Amnesty International Press Release about Anwar Ibrahim

August 6, 2008
3:41 PM

CONTACT: Amnesty International USA
AIUSA media office
202-544-0200 x302
Charges Against Malaysian Opposition Leader
Anwar Ibrahim Politically Motivated,
Claims Amnesty International
Human Rights Group Considered Anwar a Prisoner of Conscience
WASHINGTON – August 6 – Sodomy charges against Malaysian opposition leader Anwar Ibrahim may be an attempt to stop him from running for election to parliament, Amnesty International said today. “Ten years ago, the government used a similar charge of sodomy against Anwar Ibrahim and kept him in jail for six years. The conviction was ultimately overturned,” said Sam Zarifi, Amnesty International’s Asia-Pacific director. “In 1998, Amnesty International considered Anwar Ibrahim a prisoner of conscience. Today, there are again indications that the government is not playing by the rules in this case.” 

A male aide, Mohamad Saiful Bukhari Azlan, had filed a complaint stating that Anwar had forcibly sodomized him. On July 28, the medical examination report of Azlan by a doctor at a private hospital was leaked to the press. The report indicated that he had not been sodomized. However, the doctor advised him to go to a government hospital for a second examination, which he reportedly did later that day. The whereabouts of the doctor are currently unknown. 

“We are also concerned about the safety of all the witnesses in this case, particularly Dr. Mohamed Osman, and we call on the government to provide adequate protection to them,” Zarifi said. 

Amnesty International called on Malaysian authorities to grant bail to Anwar if and when they do charge him. He was previously denied bail in 1998 on “national security” grounds. 

“It’s fair for the Malaysian people and the international community to judge the Malaysian government’s respect for the rule of law based on how they proceed with this case,” said Zarifi. 


Malaysian police informed Anwar on August 6 that he would be formally charged with “carnal intercourse against the order of nature” and should present himself to the Kuala Lumpur Sessions Court at 10 a.m. on August 7. Also on August 6, the Elections Commission announced that the by-election for the Permatang Pauh, Penang parliamentary seat, which Anwar is contesting, would be held on August 26. 

Armed police officers wearing masks arrested Anwar on July 16 and held him overnight after Azlan filed a complaint stating that Anwar had forcibly sodomized him. The investigation was reported to have concluded on July 31.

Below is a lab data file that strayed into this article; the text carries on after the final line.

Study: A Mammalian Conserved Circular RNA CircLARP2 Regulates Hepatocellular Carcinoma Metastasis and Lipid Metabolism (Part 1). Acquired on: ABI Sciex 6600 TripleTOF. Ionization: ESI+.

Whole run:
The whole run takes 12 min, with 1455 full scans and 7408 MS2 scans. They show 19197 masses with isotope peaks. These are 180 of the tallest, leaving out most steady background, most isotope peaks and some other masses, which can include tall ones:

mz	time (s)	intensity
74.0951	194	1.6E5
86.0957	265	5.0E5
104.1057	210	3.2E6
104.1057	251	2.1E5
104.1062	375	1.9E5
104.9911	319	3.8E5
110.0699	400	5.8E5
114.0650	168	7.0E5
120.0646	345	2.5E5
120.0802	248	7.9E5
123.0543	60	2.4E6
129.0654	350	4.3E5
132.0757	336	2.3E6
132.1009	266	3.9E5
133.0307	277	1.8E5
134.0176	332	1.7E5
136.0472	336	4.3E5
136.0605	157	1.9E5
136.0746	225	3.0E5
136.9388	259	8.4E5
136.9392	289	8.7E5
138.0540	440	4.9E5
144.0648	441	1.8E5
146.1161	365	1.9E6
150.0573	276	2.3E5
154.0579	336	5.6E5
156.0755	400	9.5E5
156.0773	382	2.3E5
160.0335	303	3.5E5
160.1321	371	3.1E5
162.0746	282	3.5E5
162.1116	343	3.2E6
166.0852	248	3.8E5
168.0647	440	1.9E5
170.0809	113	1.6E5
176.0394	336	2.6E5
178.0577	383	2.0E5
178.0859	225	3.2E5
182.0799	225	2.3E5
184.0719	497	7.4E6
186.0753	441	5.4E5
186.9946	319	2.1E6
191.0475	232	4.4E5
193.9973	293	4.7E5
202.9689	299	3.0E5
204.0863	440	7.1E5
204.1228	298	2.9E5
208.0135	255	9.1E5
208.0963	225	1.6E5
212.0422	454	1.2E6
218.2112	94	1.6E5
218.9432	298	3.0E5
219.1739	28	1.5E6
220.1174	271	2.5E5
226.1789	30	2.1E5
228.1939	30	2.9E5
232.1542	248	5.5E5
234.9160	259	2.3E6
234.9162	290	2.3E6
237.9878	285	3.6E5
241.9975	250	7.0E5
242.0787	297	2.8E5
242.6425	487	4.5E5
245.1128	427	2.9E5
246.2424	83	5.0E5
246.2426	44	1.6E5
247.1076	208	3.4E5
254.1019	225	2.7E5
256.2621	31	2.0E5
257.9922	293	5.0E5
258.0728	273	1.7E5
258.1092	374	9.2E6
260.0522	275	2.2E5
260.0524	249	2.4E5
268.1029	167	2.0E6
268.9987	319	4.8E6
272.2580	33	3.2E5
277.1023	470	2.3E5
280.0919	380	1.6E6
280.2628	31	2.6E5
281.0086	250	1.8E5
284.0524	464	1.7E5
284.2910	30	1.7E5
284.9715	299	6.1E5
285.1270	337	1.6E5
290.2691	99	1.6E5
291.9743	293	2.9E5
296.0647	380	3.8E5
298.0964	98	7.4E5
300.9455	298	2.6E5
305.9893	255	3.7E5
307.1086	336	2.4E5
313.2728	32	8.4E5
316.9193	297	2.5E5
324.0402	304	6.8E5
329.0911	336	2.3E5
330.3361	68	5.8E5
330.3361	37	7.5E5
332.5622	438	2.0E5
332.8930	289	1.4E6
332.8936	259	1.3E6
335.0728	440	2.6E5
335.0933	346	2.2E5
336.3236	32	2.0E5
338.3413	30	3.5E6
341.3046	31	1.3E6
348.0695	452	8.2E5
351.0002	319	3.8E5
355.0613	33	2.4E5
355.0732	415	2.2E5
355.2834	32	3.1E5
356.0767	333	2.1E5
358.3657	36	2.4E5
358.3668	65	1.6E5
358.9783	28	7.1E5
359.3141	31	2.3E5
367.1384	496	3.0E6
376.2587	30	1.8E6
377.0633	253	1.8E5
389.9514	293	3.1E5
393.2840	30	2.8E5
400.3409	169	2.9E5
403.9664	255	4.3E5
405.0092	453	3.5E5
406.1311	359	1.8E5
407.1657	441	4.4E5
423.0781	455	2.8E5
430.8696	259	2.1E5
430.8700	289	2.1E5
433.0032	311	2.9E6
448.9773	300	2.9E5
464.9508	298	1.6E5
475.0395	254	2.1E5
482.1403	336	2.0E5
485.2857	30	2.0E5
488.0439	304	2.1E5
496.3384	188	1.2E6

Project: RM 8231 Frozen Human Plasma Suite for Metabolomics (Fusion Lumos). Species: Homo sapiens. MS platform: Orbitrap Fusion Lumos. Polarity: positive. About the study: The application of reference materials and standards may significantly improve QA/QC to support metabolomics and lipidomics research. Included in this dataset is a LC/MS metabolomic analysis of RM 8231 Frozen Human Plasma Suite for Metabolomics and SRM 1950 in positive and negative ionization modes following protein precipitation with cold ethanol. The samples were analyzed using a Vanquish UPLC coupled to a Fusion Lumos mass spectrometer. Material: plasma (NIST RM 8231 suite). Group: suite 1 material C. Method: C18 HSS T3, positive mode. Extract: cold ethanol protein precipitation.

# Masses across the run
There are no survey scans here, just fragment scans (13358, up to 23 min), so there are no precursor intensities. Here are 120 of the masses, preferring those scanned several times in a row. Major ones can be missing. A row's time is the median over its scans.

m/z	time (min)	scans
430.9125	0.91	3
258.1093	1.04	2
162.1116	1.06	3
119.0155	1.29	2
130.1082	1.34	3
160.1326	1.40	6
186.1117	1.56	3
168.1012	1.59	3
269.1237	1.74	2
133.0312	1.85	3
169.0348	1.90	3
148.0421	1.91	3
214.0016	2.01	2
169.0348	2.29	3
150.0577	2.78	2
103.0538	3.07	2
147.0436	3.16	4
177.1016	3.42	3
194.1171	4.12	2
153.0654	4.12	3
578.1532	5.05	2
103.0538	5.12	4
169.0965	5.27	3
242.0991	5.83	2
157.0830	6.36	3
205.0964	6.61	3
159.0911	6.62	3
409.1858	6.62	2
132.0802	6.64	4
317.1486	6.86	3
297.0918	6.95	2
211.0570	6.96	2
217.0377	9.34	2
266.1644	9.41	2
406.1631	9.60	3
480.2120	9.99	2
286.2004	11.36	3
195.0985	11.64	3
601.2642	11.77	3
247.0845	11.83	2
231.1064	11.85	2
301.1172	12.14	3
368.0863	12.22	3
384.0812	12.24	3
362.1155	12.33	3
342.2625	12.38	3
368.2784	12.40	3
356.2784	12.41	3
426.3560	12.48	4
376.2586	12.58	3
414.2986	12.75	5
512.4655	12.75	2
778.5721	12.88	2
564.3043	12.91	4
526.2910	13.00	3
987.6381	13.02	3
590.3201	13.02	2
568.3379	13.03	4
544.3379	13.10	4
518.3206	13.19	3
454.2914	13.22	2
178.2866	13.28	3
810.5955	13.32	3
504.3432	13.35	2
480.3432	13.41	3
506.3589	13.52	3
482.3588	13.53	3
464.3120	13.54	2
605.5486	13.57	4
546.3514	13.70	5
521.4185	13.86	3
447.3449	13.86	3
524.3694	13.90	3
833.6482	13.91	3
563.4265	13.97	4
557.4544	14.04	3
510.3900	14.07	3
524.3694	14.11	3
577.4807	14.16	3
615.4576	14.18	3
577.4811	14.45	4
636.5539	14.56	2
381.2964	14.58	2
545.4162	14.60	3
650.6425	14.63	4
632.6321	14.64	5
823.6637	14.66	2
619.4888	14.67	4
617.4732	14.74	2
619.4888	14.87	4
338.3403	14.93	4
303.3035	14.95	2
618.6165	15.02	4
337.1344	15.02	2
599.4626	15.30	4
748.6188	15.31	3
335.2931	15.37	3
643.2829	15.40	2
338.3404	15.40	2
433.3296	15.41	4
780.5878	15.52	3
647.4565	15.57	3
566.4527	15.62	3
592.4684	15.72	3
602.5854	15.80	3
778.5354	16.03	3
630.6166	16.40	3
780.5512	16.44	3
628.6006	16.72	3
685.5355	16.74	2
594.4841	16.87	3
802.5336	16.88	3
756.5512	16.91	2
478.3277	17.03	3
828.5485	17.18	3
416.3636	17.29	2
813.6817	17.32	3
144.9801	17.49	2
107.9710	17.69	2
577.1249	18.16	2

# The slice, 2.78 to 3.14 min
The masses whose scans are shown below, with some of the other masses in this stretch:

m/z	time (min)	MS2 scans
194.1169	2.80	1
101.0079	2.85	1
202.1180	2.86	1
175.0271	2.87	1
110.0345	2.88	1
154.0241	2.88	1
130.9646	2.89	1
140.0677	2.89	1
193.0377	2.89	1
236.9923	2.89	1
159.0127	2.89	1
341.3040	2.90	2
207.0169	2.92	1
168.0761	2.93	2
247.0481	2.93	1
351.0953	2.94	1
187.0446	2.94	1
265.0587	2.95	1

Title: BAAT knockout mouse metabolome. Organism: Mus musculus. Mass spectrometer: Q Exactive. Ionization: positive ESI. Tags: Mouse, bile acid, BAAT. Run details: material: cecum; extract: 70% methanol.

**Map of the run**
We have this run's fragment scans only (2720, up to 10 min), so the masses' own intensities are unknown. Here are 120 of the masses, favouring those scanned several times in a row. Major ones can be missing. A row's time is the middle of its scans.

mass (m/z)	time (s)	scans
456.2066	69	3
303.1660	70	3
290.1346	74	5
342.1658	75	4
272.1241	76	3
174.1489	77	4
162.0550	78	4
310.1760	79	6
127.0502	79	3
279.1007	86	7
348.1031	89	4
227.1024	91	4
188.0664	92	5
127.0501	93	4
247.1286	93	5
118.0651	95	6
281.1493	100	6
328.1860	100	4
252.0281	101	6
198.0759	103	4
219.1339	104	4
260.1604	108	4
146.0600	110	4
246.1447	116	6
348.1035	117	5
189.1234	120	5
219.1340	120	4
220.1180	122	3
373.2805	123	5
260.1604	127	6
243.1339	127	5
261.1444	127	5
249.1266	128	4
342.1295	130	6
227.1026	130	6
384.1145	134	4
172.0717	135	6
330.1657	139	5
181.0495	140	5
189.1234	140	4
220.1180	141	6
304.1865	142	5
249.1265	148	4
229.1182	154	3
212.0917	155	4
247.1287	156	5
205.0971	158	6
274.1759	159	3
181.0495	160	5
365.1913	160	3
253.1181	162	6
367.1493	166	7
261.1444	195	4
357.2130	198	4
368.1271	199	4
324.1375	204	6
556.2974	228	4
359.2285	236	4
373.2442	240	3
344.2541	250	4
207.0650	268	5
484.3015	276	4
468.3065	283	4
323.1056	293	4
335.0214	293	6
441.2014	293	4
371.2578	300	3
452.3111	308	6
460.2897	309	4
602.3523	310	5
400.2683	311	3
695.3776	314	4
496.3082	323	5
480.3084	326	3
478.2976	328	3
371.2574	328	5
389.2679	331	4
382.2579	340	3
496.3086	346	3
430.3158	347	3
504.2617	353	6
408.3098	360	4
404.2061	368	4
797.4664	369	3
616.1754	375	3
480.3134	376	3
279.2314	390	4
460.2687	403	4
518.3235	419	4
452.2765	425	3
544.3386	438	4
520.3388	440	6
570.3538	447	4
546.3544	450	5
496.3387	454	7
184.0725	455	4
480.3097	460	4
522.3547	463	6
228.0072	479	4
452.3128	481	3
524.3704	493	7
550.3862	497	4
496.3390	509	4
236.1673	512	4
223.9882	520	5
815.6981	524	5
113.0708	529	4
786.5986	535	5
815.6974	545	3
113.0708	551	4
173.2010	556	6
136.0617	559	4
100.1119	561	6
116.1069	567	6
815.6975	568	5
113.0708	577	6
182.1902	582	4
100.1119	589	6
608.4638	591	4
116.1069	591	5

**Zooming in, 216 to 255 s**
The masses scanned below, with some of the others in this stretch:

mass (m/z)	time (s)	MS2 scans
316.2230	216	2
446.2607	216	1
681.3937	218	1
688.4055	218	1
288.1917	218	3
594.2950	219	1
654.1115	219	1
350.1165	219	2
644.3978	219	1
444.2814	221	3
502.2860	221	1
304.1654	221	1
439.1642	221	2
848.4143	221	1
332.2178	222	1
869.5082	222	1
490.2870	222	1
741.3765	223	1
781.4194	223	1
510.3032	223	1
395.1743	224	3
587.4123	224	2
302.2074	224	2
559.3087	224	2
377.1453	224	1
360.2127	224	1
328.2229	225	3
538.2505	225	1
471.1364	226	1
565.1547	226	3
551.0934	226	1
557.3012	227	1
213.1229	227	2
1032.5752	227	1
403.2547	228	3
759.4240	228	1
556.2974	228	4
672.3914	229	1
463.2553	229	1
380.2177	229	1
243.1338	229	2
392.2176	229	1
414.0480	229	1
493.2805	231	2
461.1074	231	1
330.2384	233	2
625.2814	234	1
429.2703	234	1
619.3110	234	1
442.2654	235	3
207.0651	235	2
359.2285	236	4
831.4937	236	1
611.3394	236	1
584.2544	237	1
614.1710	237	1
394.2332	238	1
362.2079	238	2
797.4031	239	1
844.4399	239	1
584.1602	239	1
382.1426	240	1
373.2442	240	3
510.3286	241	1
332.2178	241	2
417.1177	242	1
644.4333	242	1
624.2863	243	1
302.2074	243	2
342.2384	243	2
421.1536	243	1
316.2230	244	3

Prime Minister Dr. Mahathir Mohamad removed Anwar from his position as Deputy Prime Minister and Finance Minister in September 1998, after disagreement between them on Malaysian financial policy related to the 1997 Asian economic crisis and Anwar’s public criticism of the Prime Minister. In April 1999, Anwar was sentenced to six years’ imprisonment for corruption and was further sentenced to nine years for sodomy in August 2000. The Federal Court overturned the sodomy conviction in September 2004 after Anwar had spent six years in prison. His corruption conviction disqualified him from running in elections or holding political office until April 2008. 

Anwar began campaigning on August 1, 2008, a day after the resignation of his wife, Dr. Wan Azizah, from her Permatang Pauh parliamentary seat. 

Anwar is the de facto leader of the Pakatan Rakyat (People’s Alliance), a coalition of three parties opposing the ruling Barisan Nasional, which has led Malaysia since its independence in 1957. The Pakatan Rakyat won 82 of the 222 parliamentary seats in the March 2008 general elections. This was the first time since 1969 that the Barisan Nasional lost its two-thirds majority in the Parliament, the number required to defeat any veto attempts and to amend the Malaysian Constitution. 

Anwar has called for a no-confidence vote against the government by September 16. He has stated that he can get at least 30 members of parliament from the ruling coalition to join the motion, thus ending the Barisan Nasional’s decades-long rule.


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